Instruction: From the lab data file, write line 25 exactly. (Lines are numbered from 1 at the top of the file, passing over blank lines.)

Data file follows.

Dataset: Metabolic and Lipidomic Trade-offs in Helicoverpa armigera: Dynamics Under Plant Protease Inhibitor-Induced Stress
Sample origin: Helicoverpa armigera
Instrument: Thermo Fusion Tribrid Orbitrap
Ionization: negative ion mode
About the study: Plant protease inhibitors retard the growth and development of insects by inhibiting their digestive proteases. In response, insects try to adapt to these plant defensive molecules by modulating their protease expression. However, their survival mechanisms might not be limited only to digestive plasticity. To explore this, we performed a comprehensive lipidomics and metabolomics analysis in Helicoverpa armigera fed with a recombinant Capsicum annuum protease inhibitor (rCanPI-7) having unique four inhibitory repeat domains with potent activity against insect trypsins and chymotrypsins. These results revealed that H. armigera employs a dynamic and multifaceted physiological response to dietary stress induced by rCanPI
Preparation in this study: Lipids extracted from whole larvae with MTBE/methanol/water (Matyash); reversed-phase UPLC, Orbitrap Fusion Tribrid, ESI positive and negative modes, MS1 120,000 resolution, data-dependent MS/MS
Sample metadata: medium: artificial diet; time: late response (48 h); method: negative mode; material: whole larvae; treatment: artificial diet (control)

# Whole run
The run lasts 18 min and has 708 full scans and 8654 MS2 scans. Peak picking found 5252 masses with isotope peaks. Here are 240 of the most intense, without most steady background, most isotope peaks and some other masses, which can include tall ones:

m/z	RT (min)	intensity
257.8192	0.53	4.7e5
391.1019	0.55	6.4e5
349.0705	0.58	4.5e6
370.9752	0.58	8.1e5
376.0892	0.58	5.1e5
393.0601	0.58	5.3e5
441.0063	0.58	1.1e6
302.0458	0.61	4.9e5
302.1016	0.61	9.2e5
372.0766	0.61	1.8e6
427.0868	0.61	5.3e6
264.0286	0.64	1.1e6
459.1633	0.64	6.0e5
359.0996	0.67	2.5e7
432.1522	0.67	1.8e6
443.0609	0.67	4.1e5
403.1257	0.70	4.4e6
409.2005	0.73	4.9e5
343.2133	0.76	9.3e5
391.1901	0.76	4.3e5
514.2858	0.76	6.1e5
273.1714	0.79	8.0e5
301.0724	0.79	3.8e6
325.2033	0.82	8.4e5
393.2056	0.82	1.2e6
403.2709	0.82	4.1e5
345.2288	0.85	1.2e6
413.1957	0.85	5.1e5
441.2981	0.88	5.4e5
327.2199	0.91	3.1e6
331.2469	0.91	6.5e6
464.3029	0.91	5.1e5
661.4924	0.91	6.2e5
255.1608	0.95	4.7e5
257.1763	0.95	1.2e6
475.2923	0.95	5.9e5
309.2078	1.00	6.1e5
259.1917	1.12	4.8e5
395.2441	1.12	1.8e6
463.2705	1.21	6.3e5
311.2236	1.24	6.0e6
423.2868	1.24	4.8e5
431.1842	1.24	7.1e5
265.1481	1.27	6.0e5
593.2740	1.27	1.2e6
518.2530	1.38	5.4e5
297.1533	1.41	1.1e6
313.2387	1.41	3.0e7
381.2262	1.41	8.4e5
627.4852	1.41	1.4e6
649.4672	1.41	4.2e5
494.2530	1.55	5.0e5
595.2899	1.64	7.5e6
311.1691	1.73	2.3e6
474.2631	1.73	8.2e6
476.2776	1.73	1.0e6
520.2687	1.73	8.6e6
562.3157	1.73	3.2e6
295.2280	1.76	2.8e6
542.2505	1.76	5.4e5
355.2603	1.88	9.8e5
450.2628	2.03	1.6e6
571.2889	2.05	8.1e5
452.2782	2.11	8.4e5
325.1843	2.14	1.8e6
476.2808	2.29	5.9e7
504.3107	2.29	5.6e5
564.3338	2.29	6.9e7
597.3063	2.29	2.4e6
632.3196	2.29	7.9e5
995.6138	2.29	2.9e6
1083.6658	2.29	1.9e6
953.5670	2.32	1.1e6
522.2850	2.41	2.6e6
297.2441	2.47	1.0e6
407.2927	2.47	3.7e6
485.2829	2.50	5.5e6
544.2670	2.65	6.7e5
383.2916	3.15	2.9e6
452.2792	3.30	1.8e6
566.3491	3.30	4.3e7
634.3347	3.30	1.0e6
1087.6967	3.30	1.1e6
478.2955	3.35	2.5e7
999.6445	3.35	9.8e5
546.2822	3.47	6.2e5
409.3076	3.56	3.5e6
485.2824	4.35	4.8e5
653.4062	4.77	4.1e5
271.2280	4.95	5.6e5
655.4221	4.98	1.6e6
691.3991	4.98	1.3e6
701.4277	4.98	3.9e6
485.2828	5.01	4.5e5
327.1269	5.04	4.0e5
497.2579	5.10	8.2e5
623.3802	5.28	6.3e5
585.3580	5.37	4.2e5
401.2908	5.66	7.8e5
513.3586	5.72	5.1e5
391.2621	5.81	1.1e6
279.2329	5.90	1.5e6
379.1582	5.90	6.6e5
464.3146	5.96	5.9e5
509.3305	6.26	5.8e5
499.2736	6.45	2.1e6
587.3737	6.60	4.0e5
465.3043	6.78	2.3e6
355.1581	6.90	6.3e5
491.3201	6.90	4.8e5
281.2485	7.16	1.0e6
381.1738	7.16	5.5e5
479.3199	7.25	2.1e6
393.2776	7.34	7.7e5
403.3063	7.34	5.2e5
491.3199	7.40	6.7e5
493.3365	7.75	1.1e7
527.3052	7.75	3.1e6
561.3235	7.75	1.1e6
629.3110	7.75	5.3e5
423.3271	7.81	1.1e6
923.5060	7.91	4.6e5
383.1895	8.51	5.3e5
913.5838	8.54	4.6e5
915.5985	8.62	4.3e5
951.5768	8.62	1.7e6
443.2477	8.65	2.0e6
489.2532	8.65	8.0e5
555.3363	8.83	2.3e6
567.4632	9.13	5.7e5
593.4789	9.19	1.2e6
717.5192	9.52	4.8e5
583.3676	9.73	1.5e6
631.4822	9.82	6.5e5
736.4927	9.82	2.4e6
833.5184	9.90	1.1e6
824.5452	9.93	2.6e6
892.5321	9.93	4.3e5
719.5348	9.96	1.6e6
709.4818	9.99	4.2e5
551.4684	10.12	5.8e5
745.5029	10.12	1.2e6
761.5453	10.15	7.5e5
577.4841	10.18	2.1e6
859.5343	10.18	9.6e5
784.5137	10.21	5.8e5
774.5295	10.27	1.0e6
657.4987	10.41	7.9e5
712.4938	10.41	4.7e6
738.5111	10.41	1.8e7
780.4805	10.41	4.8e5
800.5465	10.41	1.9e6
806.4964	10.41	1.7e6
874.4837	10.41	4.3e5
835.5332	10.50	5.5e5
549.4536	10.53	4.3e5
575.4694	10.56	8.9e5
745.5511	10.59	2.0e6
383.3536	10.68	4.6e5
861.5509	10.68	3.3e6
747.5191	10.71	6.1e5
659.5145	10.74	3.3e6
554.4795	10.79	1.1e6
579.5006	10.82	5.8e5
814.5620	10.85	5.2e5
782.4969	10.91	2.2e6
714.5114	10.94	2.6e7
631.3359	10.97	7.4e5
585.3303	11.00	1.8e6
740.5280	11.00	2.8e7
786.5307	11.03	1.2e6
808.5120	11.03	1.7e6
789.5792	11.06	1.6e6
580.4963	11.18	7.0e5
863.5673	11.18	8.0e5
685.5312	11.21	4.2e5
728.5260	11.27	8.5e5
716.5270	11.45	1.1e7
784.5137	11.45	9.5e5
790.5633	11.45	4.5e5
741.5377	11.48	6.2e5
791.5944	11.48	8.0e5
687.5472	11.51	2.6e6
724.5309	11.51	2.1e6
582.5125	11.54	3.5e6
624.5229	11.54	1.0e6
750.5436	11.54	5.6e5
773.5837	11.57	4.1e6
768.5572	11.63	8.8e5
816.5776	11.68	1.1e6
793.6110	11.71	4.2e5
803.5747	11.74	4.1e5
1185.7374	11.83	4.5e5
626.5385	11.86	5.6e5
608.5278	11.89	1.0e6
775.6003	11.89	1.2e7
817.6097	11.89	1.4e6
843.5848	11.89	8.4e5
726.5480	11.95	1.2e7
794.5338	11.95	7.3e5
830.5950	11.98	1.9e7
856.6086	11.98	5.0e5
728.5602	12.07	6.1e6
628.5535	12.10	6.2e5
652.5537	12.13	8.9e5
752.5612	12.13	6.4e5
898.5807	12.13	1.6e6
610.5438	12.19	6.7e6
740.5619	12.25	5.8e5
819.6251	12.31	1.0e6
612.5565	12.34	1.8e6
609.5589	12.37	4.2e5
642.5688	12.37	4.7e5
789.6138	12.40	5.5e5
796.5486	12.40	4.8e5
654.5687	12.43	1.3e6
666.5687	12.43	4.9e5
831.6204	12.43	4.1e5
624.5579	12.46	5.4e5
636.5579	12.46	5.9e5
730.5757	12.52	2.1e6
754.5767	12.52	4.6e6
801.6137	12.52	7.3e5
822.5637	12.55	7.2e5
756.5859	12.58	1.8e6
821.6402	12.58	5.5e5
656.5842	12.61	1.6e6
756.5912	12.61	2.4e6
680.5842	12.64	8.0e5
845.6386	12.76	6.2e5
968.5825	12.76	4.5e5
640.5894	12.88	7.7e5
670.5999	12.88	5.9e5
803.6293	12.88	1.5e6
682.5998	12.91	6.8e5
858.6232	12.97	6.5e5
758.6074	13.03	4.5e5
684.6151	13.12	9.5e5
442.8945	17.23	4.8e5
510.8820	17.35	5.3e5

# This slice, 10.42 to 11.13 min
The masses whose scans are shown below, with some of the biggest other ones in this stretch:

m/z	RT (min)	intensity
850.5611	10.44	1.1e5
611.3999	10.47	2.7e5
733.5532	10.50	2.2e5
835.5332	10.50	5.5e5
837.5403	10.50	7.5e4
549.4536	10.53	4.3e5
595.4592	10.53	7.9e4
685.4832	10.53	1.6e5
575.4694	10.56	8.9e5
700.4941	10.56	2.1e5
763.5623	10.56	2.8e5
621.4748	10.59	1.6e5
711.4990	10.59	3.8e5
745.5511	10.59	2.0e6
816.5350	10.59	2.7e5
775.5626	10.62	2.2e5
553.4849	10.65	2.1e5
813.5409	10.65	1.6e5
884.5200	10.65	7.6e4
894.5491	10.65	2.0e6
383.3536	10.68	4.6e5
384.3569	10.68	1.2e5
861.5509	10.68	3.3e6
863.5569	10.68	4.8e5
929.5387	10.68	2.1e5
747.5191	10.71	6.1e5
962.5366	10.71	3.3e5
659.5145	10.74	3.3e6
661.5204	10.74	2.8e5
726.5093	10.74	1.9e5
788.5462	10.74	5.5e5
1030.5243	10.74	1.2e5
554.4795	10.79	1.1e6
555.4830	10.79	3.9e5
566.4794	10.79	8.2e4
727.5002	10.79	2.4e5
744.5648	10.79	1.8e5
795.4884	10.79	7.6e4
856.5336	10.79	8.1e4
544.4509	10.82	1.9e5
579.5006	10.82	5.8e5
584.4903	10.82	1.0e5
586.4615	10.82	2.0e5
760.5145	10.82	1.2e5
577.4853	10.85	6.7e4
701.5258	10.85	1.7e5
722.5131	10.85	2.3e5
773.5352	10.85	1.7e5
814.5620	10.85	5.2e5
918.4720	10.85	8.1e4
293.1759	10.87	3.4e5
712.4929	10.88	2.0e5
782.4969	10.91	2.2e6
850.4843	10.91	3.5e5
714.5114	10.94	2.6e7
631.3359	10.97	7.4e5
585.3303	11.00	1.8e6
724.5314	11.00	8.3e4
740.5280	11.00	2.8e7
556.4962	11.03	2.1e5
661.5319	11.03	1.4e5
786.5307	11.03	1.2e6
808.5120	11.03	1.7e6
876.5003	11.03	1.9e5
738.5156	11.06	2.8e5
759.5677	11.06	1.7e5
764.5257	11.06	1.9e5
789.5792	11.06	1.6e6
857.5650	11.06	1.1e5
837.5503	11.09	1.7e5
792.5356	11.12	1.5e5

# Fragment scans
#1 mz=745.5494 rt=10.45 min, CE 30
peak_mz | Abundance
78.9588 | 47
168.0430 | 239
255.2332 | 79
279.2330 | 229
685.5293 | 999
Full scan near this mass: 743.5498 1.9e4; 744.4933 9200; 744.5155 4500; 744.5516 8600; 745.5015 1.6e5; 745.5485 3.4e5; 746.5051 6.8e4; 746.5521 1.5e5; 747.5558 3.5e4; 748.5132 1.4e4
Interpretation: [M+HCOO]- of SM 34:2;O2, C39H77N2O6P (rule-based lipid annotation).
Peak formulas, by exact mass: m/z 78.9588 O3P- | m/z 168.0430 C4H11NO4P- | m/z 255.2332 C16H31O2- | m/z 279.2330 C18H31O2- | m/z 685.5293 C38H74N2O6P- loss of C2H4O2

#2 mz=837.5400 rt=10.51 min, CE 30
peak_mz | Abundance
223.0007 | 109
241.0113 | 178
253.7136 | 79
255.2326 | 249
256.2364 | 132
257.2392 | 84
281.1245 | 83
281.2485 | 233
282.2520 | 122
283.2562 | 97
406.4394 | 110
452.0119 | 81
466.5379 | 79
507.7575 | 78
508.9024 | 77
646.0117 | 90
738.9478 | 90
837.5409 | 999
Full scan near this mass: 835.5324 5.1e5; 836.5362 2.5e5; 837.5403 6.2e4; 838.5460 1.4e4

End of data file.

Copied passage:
432.1522	0.67	1.8e6